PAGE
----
Referring now to the Figures, and most particularly to FIG. 1, a perspective view of a pump assembly 10 useful in the practice of the present invention may be seen. Pump assembly 10 includes a fluid section 12 driven by an electric motor (not shown) enclosed by a housing 14. The motor powers a gear box in housing 16 which also has a rotary to linear motion converting mechanism such as a Scotch yoke contained therein to provide reciprocating linear motion to drive the fluid section 12. Pump 10 preferably has a pair of feet or supports 18, 20 and a handle 22 for portability of the pump 10. Pump 10 further preferably has an on/off switch 24, a manually operable pressure setting or control knob 26, and a priming control 28. In operation, paint is drawn into an inlet 30 of the fluid section, and raised to a high pressure of 2000-3000 p.s.i. by the fluid section 12 delivering the pressurized paint via a hose 31 to a fluid manifold 34 via a fluid coupling 36. The fluid manifold 34 has a paint outlet 38 for connection to another fluid hose 32 similar to hose 31 which, in turn, is connected to a hand-held paint spray gun 41 for application of paint to a surface to be coated. Priming control 28 allows paint to be delivered to a bypass line 40 during priming and also in the event of an over-pressure situation, since the priming control 28 also includes a relief valve for an over-pressure condition in fluid manifold 34. It is to be understood that bypass line 40 will return paint to a reservoir or bucket (not shown) from which paint is drawn by inlet 30.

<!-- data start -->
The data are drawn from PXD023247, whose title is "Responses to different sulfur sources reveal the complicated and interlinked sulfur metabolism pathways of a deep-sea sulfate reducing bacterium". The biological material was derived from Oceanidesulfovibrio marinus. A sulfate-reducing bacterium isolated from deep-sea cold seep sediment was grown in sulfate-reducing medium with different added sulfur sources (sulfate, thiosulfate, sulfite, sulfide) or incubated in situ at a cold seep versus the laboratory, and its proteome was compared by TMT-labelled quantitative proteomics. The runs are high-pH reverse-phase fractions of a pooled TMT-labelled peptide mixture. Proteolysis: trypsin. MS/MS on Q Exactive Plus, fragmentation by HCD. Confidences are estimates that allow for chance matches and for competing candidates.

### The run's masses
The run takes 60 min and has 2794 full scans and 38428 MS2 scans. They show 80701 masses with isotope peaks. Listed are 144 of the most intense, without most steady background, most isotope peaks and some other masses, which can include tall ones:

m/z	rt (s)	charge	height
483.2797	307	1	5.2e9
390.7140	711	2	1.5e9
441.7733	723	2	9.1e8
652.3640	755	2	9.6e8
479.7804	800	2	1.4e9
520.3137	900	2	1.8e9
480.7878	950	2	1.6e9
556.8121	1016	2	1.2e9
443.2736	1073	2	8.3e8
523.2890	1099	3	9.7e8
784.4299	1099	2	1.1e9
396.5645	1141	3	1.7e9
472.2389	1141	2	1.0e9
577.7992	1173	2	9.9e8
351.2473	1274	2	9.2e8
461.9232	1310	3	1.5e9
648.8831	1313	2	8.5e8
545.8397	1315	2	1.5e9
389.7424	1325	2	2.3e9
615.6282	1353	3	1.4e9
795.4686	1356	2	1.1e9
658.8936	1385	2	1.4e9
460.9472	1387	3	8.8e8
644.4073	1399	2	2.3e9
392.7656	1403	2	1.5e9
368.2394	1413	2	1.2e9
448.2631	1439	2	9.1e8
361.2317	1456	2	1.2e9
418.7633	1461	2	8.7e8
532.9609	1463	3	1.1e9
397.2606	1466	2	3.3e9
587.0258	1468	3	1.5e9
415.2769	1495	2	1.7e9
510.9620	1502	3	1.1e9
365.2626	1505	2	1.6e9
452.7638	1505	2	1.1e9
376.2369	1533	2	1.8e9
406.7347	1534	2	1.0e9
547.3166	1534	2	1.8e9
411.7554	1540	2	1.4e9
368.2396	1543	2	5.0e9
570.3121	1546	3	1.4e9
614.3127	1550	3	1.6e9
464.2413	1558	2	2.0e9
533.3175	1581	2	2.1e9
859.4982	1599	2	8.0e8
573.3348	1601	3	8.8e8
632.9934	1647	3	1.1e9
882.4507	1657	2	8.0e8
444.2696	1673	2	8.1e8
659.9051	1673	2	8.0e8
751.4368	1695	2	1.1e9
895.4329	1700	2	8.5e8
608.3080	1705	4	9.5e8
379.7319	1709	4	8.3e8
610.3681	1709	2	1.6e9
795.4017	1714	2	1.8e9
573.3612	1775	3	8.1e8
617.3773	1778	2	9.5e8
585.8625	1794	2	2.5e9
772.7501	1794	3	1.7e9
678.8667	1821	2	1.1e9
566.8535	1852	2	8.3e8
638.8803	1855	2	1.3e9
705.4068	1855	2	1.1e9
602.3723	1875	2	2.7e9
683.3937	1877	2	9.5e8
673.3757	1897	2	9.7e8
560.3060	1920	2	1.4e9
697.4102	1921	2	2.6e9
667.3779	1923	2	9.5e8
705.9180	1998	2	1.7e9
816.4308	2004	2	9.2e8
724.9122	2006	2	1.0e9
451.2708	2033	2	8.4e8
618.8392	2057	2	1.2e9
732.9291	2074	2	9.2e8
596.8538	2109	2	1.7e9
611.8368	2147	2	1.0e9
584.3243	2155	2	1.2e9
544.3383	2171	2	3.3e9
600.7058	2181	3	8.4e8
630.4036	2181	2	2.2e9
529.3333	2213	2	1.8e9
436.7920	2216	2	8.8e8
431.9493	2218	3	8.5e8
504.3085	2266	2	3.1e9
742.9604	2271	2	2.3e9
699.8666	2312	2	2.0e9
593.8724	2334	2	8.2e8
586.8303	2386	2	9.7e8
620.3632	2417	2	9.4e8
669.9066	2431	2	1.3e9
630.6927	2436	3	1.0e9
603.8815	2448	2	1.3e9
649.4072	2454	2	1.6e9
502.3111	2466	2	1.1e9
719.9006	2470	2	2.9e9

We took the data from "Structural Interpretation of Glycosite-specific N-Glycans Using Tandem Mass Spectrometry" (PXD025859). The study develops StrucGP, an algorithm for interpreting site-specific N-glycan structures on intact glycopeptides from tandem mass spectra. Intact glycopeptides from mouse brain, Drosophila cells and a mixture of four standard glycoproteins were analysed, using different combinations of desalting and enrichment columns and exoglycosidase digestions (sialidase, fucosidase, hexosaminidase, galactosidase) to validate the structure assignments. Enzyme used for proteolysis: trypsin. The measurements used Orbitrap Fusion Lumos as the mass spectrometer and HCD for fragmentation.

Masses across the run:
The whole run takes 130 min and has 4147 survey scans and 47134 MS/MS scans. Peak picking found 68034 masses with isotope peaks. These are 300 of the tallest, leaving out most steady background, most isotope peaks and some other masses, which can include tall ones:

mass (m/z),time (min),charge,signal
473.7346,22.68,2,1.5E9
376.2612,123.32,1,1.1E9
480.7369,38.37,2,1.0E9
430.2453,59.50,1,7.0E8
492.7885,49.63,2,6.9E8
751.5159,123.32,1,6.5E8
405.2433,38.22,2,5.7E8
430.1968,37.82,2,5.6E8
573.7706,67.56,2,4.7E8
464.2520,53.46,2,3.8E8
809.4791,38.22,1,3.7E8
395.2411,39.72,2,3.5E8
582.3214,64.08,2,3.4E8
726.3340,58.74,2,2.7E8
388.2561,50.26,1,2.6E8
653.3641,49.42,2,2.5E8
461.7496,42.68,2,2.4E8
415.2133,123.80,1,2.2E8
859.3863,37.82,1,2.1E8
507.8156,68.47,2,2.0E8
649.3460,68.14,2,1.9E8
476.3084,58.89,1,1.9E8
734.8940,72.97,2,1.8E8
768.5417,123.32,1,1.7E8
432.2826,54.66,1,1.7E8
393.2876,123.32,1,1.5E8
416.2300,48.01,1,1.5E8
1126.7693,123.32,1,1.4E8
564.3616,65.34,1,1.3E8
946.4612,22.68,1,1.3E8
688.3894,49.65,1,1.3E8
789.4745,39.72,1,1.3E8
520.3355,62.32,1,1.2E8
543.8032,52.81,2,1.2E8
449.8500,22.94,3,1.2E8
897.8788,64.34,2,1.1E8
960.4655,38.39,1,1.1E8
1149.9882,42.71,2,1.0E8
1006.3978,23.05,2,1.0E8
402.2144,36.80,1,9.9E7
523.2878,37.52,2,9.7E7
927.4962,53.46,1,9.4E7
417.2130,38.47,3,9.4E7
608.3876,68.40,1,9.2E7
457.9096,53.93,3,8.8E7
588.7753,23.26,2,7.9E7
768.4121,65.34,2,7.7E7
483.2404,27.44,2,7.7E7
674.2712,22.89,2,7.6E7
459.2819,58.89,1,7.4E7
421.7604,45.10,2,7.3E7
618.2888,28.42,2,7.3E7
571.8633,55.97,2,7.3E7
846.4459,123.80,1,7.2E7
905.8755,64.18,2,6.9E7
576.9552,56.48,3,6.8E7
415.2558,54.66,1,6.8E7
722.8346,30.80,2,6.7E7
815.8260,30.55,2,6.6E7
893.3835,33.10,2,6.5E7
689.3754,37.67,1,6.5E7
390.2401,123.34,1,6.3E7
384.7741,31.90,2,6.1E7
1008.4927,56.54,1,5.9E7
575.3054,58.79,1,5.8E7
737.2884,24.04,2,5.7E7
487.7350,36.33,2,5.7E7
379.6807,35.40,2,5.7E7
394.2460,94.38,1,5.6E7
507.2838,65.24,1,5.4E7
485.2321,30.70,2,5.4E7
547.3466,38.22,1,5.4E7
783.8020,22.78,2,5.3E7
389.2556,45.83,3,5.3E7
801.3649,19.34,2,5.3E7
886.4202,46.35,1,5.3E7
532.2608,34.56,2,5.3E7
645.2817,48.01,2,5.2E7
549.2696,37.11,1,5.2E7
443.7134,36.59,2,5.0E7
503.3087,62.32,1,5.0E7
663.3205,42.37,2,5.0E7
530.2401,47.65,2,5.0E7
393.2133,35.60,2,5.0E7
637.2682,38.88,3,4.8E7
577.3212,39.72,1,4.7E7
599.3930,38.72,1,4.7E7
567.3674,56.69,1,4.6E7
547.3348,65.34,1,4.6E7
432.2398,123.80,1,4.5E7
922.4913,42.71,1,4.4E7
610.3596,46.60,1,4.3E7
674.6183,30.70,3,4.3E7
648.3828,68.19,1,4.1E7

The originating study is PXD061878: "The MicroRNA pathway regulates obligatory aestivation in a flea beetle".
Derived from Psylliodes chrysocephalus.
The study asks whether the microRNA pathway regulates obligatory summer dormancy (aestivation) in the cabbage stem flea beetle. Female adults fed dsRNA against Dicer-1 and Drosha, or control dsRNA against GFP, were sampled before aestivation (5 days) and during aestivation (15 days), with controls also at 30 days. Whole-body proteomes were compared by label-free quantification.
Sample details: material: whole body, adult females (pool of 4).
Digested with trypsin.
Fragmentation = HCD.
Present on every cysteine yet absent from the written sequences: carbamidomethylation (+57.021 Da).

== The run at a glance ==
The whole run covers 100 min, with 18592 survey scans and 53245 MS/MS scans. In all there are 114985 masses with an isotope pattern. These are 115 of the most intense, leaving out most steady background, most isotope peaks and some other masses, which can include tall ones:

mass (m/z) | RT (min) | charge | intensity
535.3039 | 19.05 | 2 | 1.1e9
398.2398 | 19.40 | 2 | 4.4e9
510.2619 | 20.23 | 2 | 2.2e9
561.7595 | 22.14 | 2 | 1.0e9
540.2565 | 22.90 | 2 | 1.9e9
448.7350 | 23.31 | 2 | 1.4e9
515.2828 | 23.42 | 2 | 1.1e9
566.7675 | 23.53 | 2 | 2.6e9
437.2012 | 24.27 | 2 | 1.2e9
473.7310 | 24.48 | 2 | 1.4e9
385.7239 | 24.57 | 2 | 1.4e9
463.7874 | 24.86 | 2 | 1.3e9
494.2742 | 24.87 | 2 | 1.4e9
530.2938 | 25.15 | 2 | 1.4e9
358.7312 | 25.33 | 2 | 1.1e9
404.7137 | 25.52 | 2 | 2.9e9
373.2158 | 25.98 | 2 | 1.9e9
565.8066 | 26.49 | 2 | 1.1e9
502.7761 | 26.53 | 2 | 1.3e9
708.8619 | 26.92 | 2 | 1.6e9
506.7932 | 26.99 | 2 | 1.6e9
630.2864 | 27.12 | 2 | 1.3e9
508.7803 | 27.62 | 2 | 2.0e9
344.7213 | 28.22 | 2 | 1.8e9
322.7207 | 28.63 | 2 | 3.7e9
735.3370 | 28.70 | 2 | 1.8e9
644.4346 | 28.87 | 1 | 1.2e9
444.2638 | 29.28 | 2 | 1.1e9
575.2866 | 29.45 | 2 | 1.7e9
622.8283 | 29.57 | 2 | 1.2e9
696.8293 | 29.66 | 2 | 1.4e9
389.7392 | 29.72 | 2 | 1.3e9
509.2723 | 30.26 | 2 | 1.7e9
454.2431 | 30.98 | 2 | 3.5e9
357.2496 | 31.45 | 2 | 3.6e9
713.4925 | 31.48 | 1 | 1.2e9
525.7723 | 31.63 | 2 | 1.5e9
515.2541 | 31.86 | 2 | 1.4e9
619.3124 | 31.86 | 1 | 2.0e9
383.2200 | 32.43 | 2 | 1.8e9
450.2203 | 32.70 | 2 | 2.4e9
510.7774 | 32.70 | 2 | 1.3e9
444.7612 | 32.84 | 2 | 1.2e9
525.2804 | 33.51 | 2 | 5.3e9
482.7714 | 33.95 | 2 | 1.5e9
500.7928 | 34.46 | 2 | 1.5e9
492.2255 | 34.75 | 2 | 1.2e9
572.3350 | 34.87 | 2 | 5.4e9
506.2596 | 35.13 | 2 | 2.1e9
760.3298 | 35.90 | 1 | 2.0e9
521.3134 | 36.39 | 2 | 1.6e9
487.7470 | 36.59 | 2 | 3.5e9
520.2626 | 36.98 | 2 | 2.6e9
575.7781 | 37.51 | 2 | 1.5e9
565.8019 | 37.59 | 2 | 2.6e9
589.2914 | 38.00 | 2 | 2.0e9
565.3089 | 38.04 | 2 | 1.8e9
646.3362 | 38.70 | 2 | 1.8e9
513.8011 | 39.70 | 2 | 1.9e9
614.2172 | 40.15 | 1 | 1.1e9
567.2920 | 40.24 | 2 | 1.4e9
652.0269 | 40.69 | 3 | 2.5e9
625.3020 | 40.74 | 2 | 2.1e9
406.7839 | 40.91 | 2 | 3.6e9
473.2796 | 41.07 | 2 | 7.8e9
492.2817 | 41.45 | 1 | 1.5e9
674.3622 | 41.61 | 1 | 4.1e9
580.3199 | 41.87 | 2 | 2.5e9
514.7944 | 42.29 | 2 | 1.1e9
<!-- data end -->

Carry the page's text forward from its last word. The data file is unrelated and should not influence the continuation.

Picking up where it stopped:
Housing 16 preferably has a cover 42 secured by a plurality of fasteners 44. Similarly handle 22 is secured to housing 16 by fasteners 46. A control cover 48 is preferably formed integrally with the fluid manifold 34 from a single aluminum die casting and is secured to housing 16 by a plurality of conventional threaded fasteners (not shown) received in recesses 50. It is to be understood that pressure control cover 48 performs a variety of functions as will now be explained.